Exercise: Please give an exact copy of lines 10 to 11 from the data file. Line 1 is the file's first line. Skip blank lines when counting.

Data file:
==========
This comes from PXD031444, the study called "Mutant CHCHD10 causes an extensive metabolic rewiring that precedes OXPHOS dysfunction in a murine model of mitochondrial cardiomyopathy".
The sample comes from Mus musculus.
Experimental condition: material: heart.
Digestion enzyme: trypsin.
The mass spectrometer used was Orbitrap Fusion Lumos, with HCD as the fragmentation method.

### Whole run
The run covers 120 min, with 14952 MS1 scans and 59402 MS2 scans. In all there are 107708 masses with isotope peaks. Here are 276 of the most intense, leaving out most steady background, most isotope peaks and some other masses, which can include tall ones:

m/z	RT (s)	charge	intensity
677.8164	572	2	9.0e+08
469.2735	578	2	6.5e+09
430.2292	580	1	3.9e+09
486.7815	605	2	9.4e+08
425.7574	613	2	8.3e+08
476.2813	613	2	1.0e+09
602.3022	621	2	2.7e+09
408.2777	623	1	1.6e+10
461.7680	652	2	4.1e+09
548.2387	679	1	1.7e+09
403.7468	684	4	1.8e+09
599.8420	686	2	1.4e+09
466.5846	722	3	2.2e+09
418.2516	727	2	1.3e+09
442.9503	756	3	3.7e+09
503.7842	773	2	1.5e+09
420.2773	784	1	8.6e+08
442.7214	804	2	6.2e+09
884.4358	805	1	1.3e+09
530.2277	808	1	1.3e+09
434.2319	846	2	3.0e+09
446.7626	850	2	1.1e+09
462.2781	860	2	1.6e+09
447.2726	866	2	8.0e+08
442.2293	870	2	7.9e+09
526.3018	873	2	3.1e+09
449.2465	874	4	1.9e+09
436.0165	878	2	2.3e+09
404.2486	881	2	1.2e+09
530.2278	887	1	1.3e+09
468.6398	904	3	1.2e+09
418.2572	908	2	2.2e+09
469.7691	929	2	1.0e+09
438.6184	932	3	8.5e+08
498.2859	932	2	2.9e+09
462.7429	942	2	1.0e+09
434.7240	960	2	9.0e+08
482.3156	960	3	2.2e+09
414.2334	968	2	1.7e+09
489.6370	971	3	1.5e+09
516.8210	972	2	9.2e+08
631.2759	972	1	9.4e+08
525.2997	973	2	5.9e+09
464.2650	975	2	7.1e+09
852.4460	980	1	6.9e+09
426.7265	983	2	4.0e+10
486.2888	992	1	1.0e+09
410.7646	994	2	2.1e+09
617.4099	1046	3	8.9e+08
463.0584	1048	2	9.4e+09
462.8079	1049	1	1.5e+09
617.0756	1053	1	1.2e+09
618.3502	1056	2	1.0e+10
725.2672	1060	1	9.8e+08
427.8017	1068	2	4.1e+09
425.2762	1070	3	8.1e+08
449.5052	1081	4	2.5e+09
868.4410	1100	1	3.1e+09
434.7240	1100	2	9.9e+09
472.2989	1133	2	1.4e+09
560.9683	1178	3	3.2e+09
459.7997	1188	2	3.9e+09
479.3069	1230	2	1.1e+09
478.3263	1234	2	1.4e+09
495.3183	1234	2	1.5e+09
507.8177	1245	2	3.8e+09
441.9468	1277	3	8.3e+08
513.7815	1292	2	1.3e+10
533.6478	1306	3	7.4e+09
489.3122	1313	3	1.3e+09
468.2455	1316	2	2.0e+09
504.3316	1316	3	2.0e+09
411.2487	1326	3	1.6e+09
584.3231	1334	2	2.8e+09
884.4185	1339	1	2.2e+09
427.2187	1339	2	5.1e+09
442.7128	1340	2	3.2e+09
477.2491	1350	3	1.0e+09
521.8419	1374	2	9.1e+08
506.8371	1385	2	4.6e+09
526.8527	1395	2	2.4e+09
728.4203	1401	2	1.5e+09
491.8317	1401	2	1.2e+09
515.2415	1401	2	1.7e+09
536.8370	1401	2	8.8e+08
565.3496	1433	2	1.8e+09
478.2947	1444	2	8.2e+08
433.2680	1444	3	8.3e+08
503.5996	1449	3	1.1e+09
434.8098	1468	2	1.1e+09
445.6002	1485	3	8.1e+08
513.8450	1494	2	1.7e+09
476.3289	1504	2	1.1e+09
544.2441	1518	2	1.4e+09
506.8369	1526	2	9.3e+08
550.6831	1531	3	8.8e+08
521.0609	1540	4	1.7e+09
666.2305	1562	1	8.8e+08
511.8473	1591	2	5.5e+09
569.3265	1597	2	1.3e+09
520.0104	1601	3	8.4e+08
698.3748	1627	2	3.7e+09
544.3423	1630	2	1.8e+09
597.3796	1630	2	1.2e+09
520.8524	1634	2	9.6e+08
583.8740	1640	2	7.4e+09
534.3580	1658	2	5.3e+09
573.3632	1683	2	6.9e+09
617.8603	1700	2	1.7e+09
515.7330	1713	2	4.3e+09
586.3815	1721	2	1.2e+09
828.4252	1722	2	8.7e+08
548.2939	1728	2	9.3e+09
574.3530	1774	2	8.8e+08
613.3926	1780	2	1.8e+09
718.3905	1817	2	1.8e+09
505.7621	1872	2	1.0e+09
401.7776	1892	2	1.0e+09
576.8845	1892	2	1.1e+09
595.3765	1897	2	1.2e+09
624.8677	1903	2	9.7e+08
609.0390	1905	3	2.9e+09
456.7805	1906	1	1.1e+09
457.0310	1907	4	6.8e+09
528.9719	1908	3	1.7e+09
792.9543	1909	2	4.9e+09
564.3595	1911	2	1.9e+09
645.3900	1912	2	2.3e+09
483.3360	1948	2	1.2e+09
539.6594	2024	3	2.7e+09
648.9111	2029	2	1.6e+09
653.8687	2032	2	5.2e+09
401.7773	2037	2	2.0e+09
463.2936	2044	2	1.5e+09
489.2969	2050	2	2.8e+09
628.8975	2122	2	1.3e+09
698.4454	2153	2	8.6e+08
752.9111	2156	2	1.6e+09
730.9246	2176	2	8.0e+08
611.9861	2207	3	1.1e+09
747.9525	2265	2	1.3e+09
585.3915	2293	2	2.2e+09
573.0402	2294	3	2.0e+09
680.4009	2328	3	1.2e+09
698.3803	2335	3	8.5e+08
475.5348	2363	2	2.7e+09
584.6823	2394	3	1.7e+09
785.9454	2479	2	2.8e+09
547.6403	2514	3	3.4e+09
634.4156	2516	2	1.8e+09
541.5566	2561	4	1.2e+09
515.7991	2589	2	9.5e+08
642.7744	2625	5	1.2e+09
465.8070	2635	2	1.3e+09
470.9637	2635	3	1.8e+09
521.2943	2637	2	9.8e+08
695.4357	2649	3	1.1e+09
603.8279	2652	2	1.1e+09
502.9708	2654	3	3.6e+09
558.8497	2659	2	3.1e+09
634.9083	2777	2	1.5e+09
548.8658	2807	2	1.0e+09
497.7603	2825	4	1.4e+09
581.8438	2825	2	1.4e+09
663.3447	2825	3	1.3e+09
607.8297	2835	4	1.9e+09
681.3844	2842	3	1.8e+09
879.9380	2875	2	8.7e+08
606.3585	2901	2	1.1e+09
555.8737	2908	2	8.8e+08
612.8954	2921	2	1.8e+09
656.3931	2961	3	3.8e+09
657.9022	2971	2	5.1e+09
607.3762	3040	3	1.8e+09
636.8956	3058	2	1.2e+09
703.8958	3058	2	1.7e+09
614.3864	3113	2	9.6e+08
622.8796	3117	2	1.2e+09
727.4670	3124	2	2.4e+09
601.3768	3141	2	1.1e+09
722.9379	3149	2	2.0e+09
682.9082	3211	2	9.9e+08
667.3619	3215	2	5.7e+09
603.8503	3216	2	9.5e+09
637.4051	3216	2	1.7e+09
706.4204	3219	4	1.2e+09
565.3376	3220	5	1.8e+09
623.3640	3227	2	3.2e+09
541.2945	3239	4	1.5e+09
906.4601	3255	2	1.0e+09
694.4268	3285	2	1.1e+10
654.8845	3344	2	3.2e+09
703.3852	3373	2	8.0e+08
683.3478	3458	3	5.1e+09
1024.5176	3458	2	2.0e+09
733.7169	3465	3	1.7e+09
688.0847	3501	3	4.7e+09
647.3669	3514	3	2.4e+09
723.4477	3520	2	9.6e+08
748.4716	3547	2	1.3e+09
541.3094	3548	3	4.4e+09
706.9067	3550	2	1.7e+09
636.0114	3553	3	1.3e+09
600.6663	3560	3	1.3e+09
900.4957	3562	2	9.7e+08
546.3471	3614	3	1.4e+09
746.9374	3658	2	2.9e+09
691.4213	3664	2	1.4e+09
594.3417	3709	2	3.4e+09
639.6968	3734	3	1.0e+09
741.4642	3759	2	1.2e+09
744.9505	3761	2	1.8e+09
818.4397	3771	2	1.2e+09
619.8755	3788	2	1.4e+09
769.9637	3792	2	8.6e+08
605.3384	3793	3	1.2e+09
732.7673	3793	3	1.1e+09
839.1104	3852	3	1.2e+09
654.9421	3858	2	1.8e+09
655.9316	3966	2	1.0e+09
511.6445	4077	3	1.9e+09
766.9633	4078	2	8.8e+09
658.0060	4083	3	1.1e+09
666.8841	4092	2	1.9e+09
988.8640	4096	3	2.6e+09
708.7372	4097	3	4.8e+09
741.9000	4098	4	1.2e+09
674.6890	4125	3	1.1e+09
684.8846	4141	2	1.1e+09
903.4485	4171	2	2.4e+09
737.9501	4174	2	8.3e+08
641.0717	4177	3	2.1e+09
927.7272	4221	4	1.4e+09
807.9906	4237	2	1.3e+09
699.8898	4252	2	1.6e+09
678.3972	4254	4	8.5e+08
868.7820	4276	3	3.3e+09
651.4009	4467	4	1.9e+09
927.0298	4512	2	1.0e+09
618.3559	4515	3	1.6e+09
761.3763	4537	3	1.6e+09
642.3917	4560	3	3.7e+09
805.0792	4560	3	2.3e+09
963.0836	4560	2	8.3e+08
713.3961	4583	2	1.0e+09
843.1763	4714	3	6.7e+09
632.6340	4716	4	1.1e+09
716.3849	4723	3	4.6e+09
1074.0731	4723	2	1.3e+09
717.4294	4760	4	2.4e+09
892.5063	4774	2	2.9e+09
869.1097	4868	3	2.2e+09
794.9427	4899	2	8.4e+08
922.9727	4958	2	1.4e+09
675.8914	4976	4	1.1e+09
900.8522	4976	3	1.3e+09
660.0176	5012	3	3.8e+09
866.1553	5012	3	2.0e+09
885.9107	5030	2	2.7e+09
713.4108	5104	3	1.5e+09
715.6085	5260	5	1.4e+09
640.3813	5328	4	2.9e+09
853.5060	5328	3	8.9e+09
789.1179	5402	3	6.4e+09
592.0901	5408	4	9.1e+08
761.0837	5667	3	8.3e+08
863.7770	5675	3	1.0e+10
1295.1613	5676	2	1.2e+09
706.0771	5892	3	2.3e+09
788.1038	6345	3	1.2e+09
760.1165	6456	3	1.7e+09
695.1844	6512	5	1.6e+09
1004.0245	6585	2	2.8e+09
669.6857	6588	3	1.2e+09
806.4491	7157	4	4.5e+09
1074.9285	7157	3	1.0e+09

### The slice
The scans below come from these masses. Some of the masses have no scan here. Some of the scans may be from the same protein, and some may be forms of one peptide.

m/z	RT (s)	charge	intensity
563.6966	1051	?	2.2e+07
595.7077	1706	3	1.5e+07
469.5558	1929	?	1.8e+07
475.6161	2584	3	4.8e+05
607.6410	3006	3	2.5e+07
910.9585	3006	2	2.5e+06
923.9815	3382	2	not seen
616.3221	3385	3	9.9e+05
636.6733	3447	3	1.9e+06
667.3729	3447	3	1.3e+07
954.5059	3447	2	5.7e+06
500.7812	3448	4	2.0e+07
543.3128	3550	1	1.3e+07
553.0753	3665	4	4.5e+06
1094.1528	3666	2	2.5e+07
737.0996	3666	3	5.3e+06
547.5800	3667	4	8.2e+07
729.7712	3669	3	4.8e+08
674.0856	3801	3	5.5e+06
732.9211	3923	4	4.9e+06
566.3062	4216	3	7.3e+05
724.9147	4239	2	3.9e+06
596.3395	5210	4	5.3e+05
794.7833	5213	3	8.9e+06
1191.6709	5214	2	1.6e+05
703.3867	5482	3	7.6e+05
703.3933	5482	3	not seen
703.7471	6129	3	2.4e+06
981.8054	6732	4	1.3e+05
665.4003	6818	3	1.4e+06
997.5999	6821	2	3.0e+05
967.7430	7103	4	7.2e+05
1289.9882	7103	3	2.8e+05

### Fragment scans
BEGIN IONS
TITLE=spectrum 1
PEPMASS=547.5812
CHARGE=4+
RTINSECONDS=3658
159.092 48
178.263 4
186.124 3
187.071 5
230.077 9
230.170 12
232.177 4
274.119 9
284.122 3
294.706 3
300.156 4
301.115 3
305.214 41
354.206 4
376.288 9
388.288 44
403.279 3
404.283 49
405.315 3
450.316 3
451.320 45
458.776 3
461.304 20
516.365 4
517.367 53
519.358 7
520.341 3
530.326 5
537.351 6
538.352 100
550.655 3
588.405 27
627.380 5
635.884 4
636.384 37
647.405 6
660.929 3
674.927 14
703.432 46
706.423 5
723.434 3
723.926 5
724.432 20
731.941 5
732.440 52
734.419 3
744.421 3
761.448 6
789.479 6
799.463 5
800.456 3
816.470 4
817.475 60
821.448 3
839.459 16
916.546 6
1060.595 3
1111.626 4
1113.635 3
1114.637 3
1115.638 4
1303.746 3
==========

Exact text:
469.2735	578	2	6.5e+09
430.2292	580	1	3.9e+09